In writing their own music, Edgeworth emphasised how much the KOKOROKO sound is shaped by the capital. “We didn’t want it to sound too clean – that doesn’t really fit into the London sound”, he said. Instead, the band opt for grooves with added grit: “we wanted it to sound rough, like going out and hearing music pushed through speakers or the energy of people dancing at afrobeat parties: its music we’ve seen work on dancefloors”.
Drawing as much from nightlife, the musical influences of West African Pentecostal churches, jazz and Western classical, its both in the middle of and beyond this mix of influences that KOKOROKO’s self titled EP takes shape.
Soul'd Out Proudly Presents
October 18, 2020 9:00 pm
You'd be forgiven for previously assuming that José James was a man with something to prove. There was that decade he spent reshaping jazz with the genre-blurring verve of a crate-digging beat guru. And that time he declared his jazz career was over, ditched the bands, and became a solo R&B star. And then there were the last couple years he spent living in Bill Withers' shoes -- recording and touring that legendary songbook for the Lean On Me project, a feat as brazen as they come. Now, well, it's not that James is out of mountains to climb, but sometimes you gotta stop to consider the one you've already got under your feet. Thus, the satin-voiced songwriter's latest is No Beginning No End 2, a sequel to his 2013 album that resurrects the bold eclecticism we first fell in love with, while taking us on a journey through both celebration and introspection.
"I have to give Bill credit," says James. "Touring as a four-piece, I got to feel how transformative it is to dig into music with a real band. I think he led me back to that high-level singer-songwriter material -- stuff that's hooky and funky and with jazz running through it -- that's joyful without being corny. That was the hallmark of No Beginning No End, mixed with that New York hip-hop element. After the tour, I wrote a thing on Instagram saying I was thinking about No Beginning No End 2 and people went insane. They wrote thousands of comments about how the first one changed their life. I don't sit around and think 'my work is so important' so that was kinda nice."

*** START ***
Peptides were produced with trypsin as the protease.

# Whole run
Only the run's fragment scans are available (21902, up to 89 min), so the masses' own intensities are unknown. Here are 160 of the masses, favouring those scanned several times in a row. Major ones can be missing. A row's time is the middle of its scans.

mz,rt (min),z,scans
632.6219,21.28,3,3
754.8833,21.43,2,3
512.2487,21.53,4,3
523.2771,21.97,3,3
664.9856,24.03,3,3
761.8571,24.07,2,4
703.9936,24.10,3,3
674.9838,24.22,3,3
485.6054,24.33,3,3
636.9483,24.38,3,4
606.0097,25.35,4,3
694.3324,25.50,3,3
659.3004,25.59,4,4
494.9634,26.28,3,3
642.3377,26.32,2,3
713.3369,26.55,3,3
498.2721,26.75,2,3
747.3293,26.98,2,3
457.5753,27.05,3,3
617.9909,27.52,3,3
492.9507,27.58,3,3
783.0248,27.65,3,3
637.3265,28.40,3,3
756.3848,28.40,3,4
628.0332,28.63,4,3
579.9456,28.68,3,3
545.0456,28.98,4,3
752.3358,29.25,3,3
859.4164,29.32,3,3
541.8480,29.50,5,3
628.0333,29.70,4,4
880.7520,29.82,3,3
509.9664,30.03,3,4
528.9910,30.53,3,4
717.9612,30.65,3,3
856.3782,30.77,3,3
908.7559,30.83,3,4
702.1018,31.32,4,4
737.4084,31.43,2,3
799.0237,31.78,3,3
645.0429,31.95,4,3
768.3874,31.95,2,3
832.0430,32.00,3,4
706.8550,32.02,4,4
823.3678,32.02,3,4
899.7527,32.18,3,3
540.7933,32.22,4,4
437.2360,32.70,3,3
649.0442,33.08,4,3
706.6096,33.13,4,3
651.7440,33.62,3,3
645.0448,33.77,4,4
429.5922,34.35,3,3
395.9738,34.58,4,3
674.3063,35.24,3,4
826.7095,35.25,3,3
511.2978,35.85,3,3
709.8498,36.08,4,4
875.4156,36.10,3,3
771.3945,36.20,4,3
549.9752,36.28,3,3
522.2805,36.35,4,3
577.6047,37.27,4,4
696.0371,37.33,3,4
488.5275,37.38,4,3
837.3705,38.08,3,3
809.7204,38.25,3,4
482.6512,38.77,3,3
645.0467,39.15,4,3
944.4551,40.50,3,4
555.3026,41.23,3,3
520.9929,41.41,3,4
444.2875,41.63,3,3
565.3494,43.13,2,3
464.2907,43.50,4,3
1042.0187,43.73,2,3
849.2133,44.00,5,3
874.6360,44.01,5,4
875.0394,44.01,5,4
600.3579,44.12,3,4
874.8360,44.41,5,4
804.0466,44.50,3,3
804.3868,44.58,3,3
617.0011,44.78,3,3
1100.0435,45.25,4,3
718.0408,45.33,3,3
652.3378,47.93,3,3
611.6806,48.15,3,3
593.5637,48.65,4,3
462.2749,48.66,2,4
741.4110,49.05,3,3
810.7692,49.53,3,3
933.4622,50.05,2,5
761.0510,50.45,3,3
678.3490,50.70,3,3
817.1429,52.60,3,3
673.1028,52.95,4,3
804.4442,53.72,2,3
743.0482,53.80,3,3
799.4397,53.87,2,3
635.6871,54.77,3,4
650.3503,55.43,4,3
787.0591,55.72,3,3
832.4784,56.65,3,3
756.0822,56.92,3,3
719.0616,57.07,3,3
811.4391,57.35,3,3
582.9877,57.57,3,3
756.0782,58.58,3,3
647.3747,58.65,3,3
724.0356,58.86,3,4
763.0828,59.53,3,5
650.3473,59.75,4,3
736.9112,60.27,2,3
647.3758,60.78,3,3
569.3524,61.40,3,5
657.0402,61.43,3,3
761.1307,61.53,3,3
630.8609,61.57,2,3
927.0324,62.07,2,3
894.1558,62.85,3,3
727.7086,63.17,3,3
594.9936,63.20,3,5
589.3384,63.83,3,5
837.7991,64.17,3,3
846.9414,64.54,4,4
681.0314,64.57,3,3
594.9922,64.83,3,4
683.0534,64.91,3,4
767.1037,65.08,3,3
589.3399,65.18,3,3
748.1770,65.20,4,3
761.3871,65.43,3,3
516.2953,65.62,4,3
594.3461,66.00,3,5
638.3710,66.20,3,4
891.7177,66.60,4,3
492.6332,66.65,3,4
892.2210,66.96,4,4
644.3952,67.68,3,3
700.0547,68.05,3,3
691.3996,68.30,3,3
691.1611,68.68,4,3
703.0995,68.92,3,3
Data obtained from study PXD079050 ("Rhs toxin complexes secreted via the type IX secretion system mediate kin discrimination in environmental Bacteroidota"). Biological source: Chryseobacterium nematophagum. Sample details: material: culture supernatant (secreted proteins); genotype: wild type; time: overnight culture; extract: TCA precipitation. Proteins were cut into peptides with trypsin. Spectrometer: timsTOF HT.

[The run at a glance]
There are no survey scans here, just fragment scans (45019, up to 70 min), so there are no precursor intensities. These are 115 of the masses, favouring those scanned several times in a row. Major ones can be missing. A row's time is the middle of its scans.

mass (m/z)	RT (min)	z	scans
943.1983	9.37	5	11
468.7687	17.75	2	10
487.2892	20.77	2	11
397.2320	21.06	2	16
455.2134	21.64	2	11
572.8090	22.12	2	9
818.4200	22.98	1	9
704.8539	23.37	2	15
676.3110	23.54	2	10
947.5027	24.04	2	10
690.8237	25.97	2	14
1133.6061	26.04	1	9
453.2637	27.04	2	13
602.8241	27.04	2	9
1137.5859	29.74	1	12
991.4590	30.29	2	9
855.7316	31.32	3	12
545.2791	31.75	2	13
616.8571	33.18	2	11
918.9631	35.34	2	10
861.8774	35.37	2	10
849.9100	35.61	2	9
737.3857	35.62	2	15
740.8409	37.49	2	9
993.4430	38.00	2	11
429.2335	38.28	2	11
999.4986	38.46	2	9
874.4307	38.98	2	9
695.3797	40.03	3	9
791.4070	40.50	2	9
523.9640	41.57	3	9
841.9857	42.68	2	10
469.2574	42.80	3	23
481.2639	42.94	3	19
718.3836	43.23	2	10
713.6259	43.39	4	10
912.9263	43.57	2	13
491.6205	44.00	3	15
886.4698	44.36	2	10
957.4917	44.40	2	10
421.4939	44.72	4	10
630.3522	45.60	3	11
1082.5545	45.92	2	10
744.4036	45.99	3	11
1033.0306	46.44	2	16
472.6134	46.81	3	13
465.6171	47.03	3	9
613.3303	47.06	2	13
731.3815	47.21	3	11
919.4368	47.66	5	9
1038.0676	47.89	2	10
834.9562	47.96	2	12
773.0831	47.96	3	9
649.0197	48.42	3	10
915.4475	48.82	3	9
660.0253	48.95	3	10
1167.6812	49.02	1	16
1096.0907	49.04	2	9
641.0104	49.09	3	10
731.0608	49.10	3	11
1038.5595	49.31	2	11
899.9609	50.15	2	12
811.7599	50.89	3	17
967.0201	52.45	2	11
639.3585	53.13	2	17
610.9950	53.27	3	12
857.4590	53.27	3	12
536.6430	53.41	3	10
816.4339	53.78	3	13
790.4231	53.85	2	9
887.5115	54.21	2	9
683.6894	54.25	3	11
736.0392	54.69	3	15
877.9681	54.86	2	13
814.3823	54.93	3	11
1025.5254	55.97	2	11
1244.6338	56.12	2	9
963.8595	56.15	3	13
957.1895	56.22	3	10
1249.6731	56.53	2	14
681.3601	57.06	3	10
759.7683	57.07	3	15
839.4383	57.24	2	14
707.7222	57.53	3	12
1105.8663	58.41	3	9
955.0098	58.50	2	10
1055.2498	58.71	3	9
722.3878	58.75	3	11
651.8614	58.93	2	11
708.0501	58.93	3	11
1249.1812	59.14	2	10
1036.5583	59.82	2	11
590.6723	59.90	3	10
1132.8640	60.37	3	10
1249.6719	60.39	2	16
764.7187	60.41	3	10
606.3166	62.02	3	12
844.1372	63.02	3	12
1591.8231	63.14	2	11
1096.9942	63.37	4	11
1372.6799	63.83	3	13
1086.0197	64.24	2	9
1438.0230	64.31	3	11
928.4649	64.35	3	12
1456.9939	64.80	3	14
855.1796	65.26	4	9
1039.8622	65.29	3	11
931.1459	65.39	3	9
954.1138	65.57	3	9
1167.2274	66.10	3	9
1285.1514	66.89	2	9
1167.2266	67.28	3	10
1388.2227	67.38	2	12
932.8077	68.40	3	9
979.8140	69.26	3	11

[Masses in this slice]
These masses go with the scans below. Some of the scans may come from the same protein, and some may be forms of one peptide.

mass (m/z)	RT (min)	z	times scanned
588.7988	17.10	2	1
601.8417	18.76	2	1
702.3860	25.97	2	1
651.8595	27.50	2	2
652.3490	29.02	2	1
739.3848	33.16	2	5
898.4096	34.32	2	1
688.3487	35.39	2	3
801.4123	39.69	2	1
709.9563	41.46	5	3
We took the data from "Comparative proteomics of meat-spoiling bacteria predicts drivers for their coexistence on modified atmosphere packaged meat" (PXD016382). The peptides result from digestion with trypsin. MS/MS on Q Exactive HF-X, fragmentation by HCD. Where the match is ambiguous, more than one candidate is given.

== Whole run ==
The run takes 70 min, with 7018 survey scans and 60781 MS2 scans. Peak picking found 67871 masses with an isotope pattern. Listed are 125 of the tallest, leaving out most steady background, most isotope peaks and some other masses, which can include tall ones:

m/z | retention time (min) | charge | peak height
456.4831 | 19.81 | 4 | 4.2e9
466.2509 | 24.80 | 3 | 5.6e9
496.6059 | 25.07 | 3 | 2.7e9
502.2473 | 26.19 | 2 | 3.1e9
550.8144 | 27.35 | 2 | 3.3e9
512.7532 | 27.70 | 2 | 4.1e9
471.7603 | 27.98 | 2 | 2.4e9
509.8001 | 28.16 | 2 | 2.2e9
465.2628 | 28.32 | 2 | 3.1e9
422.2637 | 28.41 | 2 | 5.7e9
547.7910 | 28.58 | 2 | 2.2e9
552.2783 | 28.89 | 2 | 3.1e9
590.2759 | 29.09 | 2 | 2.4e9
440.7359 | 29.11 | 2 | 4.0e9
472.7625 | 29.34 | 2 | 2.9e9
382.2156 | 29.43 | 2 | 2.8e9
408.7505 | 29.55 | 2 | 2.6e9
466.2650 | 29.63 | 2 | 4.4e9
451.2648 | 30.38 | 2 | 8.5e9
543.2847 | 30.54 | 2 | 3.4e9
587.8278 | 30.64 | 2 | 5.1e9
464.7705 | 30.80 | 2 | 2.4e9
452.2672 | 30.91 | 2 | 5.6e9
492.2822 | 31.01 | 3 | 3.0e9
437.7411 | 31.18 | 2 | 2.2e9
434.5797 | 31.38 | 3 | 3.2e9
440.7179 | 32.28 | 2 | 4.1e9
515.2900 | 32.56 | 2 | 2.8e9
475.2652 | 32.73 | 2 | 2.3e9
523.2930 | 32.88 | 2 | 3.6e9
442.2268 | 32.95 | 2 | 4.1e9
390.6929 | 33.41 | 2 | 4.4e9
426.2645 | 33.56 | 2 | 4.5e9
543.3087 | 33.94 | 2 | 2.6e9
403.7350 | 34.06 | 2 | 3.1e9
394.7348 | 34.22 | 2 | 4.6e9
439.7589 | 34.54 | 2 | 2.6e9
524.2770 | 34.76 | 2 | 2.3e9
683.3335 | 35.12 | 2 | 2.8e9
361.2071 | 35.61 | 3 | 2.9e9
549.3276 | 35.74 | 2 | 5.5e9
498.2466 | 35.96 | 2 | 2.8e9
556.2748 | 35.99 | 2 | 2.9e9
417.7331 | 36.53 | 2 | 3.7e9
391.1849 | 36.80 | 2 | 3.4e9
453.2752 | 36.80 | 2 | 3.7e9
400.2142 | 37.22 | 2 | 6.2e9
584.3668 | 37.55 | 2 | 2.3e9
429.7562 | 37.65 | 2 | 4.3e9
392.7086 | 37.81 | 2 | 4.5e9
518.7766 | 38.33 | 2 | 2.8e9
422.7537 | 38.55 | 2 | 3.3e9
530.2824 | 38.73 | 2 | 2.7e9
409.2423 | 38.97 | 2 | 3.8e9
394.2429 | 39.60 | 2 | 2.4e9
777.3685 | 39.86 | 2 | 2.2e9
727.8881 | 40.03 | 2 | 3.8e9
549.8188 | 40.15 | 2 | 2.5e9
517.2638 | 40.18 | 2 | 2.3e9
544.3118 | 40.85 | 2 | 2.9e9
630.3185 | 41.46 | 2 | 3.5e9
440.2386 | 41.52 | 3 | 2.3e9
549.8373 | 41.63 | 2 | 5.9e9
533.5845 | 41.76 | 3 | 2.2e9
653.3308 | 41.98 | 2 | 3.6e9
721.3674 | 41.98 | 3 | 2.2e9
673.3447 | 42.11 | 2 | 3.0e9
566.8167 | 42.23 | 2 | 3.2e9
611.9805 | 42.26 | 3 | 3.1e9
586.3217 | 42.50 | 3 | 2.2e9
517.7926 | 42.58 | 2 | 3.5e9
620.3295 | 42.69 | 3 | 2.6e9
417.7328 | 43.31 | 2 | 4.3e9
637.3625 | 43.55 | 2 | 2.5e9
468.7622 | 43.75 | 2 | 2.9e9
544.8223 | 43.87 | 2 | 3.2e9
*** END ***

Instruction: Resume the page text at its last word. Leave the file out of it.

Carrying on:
Of course, things are a little different this time around. For one, while the prequel was James' Blue Note debut, this is his first set of new music for his own label/collective Rainbow Blonde Records. Secondly, the album is chock-full of collaborators who are auteurs in their own right -- Laura Mvula, Aloe Blacc, Ledisi, Erik Truffaz, and Hindi Zahra, to name a few -- appearing in unexpected sonic contexts. Thirdly, with the backing of a wildly good band held down by rhythm sections in Los Angeles and Brooklyn (befitting Rainbow Blonde's bicoastal status) the songs are warmer and more defined than ever, balancing classic songwriting against immersive vibe.
For James, all of these pieces are related, and speak to a constellation of small but vibrant artist communities in constant communication. "I hope people see this as an update not of my career, but the entire scene," he says. "If somebody told me two years ago I'd be running my own label with my friends, having my own sessions, and singing hard bop anthems while sipping red wine with Laura Mvula in London, I'd be like, 'Nah, that's crazy.' But we're trying to connect the dots on a global level and that's sort of the whole concept: no beginning, no end, no boundaries."
« Previous | Page: 2 | Next »